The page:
As discussed, most amateur players, even good ones tend to miss about half the greens, and a high-handicapper can miss up to 14-15 greens in an 18-hole round. Let’s assume that you miss eleven greens on average during your 18-hole round.
Let’s say that before you practice to improve your chipping, you can only get two up-and-down out of these eleven chances, but after you’ve improved, you can hit seven or six up-and-down out of those eleven tries.
So, just by improving your chipping, you can potentially save four to five more shots a round, which will significantly lower your score. Can you save five shots by practicing your tee-hitting driver shots? Most likely not, or at least, not as quickly.
This is why improving your chipping is very important if you are really serious about lowering your handicap.
Proper Posture for Chipping
As discussed, distance control is the most important thing to focus on during chipping, and this is why maintaining the right posture is very important.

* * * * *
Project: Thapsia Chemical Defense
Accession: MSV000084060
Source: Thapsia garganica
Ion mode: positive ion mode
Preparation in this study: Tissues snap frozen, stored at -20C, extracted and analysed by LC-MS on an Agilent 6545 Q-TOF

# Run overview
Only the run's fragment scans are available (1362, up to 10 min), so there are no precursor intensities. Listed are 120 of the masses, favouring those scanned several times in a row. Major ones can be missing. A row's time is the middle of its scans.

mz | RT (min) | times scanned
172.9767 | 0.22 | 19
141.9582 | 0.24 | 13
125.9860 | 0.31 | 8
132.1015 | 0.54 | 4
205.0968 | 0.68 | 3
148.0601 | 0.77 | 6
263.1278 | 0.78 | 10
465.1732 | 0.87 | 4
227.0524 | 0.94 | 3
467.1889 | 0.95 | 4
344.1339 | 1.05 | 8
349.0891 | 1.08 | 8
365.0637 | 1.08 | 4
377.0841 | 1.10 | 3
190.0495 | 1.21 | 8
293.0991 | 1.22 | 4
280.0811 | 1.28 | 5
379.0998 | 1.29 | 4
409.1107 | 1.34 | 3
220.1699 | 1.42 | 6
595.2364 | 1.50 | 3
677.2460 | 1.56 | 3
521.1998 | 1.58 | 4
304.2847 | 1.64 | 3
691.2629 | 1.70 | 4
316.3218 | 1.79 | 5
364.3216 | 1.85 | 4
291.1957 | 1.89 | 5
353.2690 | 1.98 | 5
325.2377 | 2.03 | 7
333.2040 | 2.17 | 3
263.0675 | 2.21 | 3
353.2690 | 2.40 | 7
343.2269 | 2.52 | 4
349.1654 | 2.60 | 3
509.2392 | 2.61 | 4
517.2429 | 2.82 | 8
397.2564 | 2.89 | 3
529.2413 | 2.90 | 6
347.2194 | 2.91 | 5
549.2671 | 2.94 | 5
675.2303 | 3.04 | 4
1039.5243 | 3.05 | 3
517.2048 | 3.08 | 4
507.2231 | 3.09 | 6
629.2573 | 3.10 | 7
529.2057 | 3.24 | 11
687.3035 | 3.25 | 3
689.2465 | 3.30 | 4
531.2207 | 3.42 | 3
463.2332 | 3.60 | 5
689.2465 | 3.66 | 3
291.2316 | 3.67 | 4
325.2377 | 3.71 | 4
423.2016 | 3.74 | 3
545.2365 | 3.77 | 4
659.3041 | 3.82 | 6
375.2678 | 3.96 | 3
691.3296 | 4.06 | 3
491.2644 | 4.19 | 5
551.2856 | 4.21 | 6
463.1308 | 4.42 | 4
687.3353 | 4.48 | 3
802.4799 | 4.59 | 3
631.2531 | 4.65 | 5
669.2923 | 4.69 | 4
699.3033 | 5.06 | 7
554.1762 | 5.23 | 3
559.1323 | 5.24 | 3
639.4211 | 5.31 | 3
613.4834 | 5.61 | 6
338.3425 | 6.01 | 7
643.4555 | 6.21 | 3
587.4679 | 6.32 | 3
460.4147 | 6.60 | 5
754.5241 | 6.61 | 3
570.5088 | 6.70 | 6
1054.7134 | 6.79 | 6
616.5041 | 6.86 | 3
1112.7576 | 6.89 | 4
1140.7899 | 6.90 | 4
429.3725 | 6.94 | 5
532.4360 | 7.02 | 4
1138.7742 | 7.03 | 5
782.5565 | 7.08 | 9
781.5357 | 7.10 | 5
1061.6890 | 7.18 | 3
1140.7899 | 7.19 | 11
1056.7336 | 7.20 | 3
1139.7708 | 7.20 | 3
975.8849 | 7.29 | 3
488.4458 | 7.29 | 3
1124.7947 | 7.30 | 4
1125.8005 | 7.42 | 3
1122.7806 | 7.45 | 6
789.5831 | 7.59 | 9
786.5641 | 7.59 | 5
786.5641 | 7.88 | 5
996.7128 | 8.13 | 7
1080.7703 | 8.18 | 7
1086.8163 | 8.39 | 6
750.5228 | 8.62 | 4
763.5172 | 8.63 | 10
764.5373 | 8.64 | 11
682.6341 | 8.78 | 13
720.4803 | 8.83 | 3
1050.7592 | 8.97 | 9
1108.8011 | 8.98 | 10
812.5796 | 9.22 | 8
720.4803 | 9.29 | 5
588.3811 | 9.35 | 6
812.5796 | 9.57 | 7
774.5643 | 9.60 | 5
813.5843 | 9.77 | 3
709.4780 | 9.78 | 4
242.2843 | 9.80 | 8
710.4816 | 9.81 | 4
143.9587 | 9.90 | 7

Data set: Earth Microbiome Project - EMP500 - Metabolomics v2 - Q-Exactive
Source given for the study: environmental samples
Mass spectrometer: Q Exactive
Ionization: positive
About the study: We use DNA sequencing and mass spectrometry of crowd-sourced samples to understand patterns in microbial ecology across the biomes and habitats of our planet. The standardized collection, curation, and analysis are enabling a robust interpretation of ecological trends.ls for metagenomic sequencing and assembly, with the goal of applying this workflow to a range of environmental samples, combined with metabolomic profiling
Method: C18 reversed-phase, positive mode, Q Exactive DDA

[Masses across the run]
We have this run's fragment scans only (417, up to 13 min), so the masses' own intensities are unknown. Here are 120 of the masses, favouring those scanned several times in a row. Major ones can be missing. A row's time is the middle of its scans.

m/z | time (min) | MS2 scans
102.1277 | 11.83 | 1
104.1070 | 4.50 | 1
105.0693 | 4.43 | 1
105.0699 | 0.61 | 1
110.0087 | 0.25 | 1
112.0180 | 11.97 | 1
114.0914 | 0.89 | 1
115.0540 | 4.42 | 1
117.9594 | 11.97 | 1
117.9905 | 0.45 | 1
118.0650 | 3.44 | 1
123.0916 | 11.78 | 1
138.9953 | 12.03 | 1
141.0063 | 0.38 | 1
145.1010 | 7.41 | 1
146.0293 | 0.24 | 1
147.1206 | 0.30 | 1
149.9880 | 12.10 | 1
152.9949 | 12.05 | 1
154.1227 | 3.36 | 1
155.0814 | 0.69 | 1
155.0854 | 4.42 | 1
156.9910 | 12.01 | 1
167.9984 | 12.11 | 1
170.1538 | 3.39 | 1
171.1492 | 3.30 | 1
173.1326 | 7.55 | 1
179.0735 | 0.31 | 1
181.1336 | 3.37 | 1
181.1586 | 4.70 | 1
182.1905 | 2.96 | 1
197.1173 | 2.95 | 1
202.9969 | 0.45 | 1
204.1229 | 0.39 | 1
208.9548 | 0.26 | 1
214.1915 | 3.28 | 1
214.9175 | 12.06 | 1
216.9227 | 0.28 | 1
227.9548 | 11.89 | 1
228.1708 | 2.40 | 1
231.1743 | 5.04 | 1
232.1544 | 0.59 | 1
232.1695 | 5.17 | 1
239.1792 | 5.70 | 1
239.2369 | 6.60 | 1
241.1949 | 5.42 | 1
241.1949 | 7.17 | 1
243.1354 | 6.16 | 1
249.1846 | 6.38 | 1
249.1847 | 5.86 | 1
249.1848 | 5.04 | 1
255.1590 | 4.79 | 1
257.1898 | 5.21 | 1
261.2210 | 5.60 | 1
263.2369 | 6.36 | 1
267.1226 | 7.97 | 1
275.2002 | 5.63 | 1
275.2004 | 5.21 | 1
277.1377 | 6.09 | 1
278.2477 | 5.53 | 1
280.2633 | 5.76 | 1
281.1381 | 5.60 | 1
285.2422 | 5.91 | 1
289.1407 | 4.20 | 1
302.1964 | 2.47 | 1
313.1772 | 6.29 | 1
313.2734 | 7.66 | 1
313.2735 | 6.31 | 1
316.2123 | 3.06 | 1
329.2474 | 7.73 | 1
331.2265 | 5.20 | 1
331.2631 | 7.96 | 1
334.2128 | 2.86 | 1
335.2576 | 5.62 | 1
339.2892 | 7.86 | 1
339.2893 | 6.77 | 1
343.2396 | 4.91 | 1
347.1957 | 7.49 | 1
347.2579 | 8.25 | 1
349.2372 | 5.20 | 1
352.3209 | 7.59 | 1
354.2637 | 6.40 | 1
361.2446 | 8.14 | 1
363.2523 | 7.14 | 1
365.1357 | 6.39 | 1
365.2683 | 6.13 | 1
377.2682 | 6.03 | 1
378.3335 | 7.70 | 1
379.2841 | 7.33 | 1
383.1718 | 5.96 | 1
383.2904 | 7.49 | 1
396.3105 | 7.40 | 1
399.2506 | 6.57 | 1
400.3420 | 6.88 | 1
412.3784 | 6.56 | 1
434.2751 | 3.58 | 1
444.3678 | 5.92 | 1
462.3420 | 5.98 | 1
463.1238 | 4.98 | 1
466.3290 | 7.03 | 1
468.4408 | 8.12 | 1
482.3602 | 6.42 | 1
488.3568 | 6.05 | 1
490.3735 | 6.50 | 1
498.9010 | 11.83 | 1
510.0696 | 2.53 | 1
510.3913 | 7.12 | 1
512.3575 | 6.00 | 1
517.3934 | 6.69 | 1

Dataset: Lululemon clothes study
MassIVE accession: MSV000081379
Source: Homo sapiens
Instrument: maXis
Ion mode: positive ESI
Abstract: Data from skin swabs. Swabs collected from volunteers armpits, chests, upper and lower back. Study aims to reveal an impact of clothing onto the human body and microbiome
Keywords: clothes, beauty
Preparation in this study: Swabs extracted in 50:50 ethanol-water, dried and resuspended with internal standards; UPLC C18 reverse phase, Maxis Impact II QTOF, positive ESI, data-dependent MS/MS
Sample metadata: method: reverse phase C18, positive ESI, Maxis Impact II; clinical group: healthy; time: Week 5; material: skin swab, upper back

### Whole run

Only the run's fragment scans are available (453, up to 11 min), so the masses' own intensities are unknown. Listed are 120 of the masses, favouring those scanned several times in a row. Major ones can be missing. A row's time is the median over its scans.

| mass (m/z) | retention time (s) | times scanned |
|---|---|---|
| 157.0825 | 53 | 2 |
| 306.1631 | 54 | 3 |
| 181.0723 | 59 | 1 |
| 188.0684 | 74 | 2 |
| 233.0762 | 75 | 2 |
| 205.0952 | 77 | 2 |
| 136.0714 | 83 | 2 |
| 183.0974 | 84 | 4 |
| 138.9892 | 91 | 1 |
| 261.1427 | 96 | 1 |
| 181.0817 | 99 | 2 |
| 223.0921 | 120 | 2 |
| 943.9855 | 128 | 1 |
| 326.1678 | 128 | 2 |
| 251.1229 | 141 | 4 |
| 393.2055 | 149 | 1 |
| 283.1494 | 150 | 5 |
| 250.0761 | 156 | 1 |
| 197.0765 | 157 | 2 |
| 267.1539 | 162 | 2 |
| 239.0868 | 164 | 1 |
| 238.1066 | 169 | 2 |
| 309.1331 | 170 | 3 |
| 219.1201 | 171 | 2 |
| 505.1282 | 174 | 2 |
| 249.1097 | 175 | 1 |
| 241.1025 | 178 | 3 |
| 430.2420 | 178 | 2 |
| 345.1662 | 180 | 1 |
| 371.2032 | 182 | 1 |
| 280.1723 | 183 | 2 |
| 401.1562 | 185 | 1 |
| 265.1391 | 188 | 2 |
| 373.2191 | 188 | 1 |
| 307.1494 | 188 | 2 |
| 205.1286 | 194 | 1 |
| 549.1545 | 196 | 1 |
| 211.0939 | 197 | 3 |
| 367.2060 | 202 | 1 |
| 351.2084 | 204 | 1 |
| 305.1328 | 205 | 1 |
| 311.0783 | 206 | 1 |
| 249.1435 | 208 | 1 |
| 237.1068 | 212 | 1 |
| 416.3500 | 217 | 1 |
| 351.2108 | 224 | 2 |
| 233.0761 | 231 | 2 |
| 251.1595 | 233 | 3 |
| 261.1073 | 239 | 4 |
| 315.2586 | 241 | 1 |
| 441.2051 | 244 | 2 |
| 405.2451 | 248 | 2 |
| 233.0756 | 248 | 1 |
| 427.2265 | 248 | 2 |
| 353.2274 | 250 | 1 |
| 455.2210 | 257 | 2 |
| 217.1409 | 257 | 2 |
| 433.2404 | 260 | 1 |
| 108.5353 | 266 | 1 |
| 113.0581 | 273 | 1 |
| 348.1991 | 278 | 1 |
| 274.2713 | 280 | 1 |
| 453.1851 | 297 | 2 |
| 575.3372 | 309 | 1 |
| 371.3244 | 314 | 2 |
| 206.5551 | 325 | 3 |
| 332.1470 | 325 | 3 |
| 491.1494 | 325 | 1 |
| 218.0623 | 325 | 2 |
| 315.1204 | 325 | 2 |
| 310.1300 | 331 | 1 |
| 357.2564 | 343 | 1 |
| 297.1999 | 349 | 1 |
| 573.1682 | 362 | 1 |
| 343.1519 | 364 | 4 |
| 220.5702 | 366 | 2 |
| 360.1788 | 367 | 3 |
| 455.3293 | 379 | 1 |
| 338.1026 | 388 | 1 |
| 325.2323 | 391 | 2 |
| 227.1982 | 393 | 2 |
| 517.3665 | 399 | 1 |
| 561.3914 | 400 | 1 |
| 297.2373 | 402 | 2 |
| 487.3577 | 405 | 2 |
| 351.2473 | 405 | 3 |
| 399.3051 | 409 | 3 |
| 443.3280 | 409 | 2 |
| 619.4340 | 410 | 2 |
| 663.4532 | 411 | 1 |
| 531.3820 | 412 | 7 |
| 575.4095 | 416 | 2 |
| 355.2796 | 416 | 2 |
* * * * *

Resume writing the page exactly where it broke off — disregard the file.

To set up your chip shots, you might need to make several changes to your usual swinging posture. First, move slightly closer to the ball and switch your grip so that you are holding the club further down on the grip to better improve your control.
Second, place your feet close together. This is very important in helping your body to make a proper rotation as you struck the ball.
Remember that you should pop the ball using your body rotation and not your arms/hands strength, so keep your arms and hands stable throughout the whole movement.
The traditional club choices when chipping the ball is the 7-iron first, pitching wedge second, and sand wedge as your last option, depending on the loft angle you need.
However, the overall technique and posture should remain the same throughout the different clubs, so focus on getting the basics down before experimenting with more clubs.
As you make your shot, aim to slightly brush the grass under the ball. A common beginner’s mistake is to try to “lift” the ball into the air.
This can be counterproductive instead and might lead to a mishit. Always aim to slightly strike the ball downwards while keeping the clubhead low to the ground. Doing this can allow us to properly utilize the club’s loft in popping the ball.